The project has seen over 500,000 sensors being installed in the city, designed to work on services ranging from smart operation of buildings to security and automated waste collection. Orange has worked on the initiative and has been responsible for driving new smart applications that allow citizens to engage with community services, make online payments and enjoy smart energy management services. Among Doha’s stated aims for its smart city initiative is to attract talent and inward investment.

The Doha project covers 319,200 square meters and comprises 100 commercial and residential buildings, 5-star hotels, 800 housing units and medical facilities. Another key element is smart parking services for around 10,000 cars, which drivers can access via an application on their smartphones.

“Dubai and Doha and other cities in the Middle East benefit from being greenfield sites,” says Robin De Keyser, Head of Consulting for Orange Business MEA. “Turning somewhere like London into a fully-connected, smart city is harder since there are many more legacy systems to retrofit new technologies to. Greenfield sites make it easier to do from scratch. To me it is logical. I would consider Dubai to be an example of an advanced smart city: they have a clear vision, they are setting clear guidelines and the government is playing an active role. For example, Dubai is already introducing blockchain into its smart city mix, while many other governments around the world are looking at it from a distance. Dubai is effectively an early adopter.”

What is driving smart city demand in the Middle East?

Drivers for smart cities across the Middle East region include a need to support rapidly growing populations, income diversification and a real desire to showcase the region’s capabilities to the rest of the world. The rapidly growing populations around the Middle East mean increasing urbanization, a perfect breeding ground for smart cities.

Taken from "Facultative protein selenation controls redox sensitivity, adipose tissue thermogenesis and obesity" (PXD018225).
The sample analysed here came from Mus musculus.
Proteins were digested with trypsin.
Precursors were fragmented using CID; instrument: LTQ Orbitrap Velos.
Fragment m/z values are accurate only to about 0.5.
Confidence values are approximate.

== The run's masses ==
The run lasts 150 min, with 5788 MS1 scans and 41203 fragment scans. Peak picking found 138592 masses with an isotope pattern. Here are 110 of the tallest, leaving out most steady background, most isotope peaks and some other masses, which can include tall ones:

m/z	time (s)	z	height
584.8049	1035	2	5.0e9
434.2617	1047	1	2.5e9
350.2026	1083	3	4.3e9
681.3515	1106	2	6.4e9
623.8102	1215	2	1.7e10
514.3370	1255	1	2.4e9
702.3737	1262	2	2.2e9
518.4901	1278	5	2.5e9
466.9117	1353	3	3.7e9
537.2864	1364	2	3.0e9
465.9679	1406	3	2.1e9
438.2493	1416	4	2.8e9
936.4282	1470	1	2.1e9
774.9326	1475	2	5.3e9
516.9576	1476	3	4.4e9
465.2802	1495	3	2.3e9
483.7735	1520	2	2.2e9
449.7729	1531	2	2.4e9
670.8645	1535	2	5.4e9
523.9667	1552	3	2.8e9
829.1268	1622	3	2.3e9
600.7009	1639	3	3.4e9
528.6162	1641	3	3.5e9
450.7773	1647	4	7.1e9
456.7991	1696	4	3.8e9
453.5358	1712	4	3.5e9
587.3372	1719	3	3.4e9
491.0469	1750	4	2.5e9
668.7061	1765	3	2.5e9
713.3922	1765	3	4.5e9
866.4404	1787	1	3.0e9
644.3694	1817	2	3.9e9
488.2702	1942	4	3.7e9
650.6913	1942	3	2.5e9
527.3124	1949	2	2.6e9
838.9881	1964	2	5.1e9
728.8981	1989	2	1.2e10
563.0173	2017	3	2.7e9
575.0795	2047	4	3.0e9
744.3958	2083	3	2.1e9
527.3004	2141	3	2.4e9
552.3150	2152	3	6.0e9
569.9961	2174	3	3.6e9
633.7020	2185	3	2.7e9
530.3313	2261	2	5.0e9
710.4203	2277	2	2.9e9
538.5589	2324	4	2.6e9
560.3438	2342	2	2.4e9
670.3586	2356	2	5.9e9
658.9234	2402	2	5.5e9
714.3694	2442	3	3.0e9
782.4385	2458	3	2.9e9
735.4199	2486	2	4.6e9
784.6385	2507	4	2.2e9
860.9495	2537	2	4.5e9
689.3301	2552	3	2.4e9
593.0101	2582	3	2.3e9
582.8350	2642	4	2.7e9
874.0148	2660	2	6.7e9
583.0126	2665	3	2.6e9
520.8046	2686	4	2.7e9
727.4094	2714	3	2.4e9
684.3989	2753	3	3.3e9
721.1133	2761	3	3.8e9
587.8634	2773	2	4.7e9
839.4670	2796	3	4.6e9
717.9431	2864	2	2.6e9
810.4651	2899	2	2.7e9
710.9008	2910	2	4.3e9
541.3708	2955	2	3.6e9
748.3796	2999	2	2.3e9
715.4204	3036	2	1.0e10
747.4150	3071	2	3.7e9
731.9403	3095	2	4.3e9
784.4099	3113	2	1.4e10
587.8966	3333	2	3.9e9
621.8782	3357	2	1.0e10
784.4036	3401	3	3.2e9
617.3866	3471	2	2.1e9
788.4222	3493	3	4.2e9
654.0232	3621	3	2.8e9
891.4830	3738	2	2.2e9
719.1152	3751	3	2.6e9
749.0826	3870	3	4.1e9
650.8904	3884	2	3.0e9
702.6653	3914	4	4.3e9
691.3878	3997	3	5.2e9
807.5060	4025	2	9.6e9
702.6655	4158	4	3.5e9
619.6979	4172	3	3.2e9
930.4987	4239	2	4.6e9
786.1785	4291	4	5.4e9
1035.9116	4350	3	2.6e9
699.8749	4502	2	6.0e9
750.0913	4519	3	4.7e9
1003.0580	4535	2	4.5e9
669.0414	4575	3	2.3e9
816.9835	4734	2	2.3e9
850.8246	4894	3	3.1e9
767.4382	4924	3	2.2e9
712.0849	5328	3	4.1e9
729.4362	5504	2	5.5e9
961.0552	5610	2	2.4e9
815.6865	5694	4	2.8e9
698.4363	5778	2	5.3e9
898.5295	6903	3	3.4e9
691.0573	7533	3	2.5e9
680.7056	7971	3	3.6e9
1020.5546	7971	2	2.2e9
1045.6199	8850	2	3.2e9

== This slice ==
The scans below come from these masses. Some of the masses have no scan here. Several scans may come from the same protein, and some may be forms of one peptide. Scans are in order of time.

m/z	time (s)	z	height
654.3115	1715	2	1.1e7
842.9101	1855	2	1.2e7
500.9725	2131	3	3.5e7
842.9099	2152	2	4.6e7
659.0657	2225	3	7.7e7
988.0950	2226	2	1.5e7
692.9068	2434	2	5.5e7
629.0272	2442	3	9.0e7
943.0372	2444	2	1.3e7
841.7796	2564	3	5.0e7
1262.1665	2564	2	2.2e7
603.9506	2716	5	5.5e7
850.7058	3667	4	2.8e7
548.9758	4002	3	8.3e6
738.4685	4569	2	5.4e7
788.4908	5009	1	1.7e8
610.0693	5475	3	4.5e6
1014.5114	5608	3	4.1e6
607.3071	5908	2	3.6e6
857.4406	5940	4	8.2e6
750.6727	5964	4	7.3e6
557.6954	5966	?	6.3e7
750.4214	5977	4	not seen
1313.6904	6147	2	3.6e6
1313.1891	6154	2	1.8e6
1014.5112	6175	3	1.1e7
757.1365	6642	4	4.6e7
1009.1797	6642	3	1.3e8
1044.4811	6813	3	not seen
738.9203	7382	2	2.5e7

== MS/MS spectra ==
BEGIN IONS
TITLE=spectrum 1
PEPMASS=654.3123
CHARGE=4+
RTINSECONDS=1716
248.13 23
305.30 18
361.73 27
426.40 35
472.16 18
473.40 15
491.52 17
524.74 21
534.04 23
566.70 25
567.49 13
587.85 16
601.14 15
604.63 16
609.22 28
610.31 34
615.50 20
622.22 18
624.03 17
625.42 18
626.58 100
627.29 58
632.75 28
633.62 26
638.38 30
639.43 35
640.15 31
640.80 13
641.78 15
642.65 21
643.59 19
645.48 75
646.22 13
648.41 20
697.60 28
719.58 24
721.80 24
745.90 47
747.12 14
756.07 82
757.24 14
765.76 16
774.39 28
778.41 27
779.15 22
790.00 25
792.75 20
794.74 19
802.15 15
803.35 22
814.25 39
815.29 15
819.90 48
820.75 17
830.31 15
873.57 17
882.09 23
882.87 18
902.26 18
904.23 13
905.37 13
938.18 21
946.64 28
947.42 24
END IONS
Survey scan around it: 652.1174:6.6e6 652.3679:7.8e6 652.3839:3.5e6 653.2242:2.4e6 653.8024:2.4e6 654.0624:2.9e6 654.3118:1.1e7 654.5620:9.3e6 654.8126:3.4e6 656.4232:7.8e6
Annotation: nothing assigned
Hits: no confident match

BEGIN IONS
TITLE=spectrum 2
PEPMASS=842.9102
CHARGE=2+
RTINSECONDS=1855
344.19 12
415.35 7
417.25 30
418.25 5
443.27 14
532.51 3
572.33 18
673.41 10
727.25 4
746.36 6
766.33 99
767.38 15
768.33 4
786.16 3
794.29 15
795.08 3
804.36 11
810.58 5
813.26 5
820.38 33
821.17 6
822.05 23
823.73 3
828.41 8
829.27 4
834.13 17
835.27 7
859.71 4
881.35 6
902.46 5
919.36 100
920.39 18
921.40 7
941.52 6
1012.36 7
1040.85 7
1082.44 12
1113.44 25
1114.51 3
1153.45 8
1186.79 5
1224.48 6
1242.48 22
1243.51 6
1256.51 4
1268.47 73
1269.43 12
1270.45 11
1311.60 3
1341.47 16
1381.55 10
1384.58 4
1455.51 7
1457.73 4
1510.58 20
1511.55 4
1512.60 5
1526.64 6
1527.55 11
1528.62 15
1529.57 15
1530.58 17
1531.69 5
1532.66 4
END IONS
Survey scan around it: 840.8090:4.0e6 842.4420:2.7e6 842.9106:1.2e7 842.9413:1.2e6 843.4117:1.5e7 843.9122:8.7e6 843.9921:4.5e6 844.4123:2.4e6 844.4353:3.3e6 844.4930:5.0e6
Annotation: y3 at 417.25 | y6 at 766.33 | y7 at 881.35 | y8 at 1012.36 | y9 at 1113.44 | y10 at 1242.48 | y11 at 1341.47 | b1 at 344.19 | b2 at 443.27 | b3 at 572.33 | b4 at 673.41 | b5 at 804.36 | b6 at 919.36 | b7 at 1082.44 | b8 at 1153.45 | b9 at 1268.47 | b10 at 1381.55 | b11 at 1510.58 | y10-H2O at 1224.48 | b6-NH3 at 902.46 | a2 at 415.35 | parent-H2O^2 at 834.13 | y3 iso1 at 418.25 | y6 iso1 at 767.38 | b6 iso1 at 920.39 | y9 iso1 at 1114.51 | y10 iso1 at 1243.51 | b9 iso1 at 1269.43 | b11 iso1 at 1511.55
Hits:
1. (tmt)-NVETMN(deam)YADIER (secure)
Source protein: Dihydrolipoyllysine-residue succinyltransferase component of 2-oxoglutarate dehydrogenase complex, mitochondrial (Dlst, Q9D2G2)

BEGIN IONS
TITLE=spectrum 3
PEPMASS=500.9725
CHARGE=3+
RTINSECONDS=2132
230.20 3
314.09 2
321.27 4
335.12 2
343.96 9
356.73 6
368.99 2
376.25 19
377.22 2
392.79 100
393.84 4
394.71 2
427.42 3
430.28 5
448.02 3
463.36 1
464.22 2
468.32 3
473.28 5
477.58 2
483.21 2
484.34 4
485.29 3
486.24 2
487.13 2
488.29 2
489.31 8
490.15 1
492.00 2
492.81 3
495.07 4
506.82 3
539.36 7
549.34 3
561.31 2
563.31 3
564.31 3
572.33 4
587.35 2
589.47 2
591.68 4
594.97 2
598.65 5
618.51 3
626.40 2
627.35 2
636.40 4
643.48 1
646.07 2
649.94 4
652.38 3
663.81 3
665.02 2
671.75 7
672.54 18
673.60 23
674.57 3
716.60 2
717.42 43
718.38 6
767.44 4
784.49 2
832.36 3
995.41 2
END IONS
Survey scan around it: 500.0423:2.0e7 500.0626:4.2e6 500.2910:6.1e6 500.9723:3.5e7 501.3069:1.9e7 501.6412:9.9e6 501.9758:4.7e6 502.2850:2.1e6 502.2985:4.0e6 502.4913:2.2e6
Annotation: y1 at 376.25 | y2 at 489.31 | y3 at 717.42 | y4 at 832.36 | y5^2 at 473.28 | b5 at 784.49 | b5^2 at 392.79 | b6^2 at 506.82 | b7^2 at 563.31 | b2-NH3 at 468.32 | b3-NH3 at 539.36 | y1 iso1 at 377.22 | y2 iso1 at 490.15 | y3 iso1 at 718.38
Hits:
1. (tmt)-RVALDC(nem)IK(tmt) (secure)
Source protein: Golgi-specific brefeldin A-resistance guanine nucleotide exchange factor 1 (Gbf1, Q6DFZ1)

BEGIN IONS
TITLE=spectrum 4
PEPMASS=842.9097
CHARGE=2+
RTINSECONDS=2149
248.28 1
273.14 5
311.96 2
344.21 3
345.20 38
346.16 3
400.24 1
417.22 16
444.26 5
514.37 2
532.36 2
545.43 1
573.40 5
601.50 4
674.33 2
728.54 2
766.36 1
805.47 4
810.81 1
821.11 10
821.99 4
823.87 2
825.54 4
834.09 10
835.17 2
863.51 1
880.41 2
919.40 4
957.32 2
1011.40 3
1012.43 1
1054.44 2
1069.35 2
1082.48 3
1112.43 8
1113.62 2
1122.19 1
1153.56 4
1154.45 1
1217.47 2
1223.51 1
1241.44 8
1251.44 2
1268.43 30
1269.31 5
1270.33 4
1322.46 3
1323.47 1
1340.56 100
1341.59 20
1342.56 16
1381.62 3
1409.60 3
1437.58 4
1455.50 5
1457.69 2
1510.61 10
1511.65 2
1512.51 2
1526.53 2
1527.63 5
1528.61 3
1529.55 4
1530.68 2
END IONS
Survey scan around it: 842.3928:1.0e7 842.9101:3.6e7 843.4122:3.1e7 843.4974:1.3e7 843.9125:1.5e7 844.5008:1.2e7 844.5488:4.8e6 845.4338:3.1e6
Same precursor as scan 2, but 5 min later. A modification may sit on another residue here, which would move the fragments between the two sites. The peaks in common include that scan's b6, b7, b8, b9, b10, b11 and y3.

According to the UN, the urban population in the Middle East increased from around 20 percent in 1960 to about 45 percent by the end of 2015, perhaps unsurprising in a region where resources remain scarce. This urbanization, allied to an ever more business focused philosophy and a desire to attract tourists, has encouraged governments to implement smart solutions to drive sustainability of city services.

The Middle East will soon be hosting two major global events, with Qatar and Dubai home to the 2022 FIFA World Cup and the 2020 World Expo respectively. Both will leverage smart city technologies, such as air conditioned sports stadiums, driver-less cars and more. Events like these will utilize technology and the smart cities vision to deliver next-generation services to visitors and customers – and also mine and analyze the data they generate to continuously improve those services.

“I see the next level as cities moving from being merely ‘smart’ to the AI technology side, making interactive elements in smart cities where residents can use voice commands or have virtual assistants perform actions for them. This will take ‘smart’ city services to a whole new dimension,” says Wael Youssef.

According to Navigant Research, the global market for smart city solutions and services is expected to reach nearly $98 billion in 2026. MEA looks set to be at the forefront of that charge.

To find out more about smart city projects in the Middle East and beyond, download our whitepaper Smart Cities and Smart Territories.